This case that has been the subject of legal battles for more than a decade; the battle over the life and death of Terri Schiavo. The case could take its final turn Tuesday when the Florida Supreme Court listens to arguments concerning a law passed last year.
Terri Schiavo has been in what doctors describe as a “persistent vegetative state” since she collapsed in 1990. Her husband and parents have been battling in court over her right to die since 1994.
Last October, state lawmakers approved Terri’s Law, allowing the governor to overrule a court and have the woman’s feeding tube reinserted. Now, the Florida Supreme Court is poised to decide if the law was constitutional and if Terri’s right to privacy has been violated.
Her brother says the family is anxious.
Bobby Schindler, Jr., Terri’s brother, says, "My family has been very strong through all of this and we will do what we have to continue to fight to save my sister."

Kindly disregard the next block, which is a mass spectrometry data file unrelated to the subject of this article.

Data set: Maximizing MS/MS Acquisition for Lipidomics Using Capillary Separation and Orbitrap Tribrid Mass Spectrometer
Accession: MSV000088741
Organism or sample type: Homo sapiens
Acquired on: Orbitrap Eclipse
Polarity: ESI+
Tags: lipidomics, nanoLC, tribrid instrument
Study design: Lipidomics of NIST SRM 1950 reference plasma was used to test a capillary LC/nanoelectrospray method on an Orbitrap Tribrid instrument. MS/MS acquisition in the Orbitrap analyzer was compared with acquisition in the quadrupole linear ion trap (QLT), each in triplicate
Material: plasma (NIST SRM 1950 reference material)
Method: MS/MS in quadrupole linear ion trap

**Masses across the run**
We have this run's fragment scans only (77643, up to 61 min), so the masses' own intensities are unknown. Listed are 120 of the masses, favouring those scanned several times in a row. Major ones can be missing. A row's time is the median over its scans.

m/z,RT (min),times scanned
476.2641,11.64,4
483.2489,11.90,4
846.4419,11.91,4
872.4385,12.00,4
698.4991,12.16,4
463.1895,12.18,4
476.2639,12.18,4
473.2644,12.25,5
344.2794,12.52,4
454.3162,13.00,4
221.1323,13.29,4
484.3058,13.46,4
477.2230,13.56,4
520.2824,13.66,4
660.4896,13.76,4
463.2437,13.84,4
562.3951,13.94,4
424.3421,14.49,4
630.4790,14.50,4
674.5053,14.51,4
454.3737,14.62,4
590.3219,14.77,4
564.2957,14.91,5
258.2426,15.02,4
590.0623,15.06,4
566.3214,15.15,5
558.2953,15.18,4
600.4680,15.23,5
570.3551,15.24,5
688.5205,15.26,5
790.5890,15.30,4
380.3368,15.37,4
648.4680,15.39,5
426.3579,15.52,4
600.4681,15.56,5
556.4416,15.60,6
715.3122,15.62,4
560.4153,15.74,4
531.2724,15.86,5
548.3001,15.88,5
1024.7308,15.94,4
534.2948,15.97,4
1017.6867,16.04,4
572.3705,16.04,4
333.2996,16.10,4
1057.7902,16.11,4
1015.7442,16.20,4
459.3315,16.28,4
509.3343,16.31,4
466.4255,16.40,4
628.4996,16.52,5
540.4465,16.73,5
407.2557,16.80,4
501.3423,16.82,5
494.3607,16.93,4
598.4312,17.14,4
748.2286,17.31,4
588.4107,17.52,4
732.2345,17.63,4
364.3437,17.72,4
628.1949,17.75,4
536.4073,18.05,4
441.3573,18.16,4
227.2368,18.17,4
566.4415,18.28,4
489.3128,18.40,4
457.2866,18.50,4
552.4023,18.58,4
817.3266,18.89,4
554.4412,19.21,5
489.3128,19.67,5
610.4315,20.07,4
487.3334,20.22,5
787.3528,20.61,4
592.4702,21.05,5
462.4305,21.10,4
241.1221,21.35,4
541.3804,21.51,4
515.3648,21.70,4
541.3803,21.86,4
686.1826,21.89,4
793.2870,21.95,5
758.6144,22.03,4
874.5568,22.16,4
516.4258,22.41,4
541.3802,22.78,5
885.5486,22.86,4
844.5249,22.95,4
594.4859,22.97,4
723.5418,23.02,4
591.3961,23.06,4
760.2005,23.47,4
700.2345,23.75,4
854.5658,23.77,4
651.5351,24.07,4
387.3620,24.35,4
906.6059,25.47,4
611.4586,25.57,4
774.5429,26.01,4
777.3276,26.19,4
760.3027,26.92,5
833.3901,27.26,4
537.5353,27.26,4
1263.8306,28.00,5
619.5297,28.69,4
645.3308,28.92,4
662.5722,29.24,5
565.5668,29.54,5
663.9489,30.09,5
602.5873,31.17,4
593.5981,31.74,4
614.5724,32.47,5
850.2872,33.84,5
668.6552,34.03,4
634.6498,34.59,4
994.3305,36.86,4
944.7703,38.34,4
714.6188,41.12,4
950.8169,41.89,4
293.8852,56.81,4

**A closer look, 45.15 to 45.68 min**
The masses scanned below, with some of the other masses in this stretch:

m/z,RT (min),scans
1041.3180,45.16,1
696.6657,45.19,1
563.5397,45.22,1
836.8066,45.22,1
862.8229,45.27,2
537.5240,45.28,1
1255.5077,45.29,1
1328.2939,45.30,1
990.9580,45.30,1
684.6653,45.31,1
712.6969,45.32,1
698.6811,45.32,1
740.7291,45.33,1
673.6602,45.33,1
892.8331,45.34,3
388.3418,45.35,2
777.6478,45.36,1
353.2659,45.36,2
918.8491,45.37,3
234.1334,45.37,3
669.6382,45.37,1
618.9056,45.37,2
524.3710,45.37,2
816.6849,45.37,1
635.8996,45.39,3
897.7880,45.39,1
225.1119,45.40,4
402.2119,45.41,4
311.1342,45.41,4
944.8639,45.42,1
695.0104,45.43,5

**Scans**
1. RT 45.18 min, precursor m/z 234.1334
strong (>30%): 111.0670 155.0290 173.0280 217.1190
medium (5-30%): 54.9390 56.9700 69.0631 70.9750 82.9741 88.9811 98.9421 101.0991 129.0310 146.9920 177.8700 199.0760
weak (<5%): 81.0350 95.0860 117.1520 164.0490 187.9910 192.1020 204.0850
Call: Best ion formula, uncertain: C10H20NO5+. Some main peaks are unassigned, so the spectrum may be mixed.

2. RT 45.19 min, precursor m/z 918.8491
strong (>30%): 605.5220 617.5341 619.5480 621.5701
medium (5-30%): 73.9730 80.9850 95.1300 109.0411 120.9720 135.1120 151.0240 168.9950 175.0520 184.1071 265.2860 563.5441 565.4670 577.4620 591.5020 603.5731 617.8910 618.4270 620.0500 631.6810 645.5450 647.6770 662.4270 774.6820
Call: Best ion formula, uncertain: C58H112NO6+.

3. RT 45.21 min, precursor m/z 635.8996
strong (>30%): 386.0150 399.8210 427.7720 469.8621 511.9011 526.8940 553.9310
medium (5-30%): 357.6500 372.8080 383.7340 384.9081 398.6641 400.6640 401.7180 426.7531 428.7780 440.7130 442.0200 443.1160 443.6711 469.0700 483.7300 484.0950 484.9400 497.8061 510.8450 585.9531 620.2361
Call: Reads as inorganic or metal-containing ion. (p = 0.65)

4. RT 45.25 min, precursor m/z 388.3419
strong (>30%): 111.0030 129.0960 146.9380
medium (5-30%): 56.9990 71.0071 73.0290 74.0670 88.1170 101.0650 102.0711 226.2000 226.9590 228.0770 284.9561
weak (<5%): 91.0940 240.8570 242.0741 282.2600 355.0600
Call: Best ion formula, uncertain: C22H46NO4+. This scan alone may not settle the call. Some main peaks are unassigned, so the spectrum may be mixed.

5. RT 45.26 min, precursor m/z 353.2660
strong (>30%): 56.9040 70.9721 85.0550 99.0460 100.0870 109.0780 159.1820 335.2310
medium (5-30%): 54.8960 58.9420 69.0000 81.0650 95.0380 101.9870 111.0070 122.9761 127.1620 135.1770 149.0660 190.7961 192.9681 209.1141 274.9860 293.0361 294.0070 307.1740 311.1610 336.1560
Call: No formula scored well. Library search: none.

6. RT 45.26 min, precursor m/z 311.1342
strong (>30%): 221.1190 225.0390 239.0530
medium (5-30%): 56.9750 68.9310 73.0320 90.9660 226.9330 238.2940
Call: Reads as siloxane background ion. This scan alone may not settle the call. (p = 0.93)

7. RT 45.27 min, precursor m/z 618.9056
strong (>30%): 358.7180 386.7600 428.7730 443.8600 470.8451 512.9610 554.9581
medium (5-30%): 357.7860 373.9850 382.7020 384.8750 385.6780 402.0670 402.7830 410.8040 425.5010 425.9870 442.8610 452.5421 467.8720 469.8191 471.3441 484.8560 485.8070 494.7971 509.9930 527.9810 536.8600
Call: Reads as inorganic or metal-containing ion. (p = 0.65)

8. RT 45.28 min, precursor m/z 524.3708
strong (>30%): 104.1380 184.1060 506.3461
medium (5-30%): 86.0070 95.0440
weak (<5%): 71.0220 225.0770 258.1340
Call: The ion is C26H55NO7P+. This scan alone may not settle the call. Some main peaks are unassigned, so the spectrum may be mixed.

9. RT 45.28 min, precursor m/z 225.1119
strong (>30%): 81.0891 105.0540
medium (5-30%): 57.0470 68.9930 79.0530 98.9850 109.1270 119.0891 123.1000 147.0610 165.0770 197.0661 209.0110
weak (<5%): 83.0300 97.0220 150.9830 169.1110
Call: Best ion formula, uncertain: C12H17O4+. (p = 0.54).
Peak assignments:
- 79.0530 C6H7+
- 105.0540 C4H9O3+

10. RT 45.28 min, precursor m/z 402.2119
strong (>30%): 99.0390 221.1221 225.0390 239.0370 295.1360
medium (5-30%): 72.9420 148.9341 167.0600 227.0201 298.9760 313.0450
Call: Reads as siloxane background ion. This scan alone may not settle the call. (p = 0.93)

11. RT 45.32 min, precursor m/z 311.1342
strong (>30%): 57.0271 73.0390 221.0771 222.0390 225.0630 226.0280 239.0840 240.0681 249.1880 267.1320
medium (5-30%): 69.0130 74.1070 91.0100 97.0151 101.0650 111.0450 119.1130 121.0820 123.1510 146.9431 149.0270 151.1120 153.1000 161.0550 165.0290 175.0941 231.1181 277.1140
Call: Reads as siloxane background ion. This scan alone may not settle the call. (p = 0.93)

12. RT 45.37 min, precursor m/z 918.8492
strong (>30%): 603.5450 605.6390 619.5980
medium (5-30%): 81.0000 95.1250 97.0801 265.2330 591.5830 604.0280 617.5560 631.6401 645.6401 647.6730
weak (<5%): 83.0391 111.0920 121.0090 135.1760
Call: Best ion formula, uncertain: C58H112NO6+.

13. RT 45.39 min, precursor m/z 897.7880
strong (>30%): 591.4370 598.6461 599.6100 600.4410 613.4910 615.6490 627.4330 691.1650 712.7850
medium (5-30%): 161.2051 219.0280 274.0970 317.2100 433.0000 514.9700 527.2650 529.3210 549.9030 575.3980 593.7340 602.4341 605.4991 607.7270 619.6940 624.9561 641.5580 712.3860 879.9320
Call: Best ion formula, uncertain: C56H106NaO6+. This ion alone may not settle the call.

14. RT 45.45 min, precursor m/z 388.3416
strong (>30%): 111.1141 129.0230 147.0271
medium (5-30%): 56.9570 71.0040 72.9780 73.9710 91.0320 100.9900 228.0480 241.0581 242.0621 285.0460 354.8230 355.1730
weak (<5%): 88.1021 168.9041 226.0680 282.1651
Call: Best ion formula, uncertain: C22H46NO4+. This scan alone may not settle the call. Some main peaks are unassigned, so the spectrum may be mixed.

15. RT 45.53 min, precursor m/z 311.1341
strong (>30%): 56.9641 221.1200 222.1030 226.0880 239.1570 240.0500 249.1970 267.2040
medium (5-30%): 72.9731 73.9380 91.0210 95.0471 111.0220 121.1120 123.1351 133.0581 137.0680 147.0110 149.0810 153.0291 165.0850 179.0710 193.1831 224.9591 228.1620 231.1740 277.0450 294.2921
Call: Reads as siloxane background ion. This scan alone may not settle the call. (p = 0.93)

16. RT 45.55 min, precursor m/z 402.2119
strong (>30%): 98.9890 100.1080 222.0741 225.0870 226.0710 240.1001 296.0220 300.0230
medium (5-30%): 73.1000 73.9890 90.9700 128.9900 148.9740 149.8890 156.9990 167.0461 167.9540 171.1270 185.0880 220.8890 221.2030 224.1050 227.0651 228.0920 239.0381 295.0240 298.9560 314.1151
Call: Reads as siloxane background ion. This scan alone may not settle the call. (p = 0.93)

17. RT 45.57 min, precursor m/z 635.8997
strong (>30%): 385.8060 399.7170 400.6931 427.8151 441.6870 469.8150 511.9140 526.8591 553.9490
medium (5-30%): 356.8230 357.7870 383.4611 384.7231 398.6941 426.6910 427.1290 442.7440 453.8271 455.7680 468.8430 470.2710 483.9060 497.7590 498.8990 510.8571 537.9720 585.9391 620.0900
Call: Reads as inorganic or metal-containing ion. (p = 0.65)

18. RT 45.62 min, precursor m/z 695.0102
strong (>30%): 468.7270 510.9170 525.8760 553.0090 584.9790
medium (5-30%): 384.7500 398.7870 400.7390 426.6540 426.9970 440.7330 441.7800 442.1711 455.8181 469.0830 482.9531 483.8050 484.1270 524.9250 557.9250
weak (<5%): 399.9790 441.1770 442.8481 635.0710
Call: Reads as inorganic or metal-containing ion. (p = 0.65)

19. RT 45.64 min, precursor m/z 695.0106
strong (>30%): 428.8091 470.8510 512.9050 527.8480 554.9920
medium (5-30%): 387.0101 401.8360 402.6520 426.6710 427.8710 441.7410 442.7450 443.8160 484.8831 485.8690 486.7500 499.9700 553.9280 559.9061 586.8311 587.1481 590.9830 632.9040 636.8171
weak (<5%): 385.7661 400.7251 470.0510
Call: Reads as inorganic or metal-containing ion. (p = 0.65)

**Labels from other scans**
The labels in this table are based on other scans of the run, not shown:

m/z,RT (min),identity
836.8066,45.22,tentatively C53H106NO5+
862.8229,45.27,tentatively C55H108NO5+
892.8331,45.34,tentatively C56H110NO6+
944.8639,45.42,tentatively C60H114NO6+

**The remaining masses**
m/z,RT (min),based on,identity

Bobby Schindler, Jr. appeared on behalf of seven national disability groups. Those groups fear if Terri is allowed to die, the value of all their lives will be diminished.
FSU Professor Carrie Sandahl says, "We believe that society must regard Mrs. Schiavo’s life and all the lives of people with disabilities as inherently valuable."
But on the other side are 55 bio-ethicists who have intervened to say a person’s right to privacy is supreme.
James Walters of Loyola Marymount University says, "The governor in this situation and the legislature are deciding what’s best for Terri Schiavo, regardless of what her wishes are."
Terri Schiavo’s fate is likely to remain in limbo for months as the court sorts through the complicated question of whether the governor or the legislature overstepped their bounds, and also whose rights take precedence.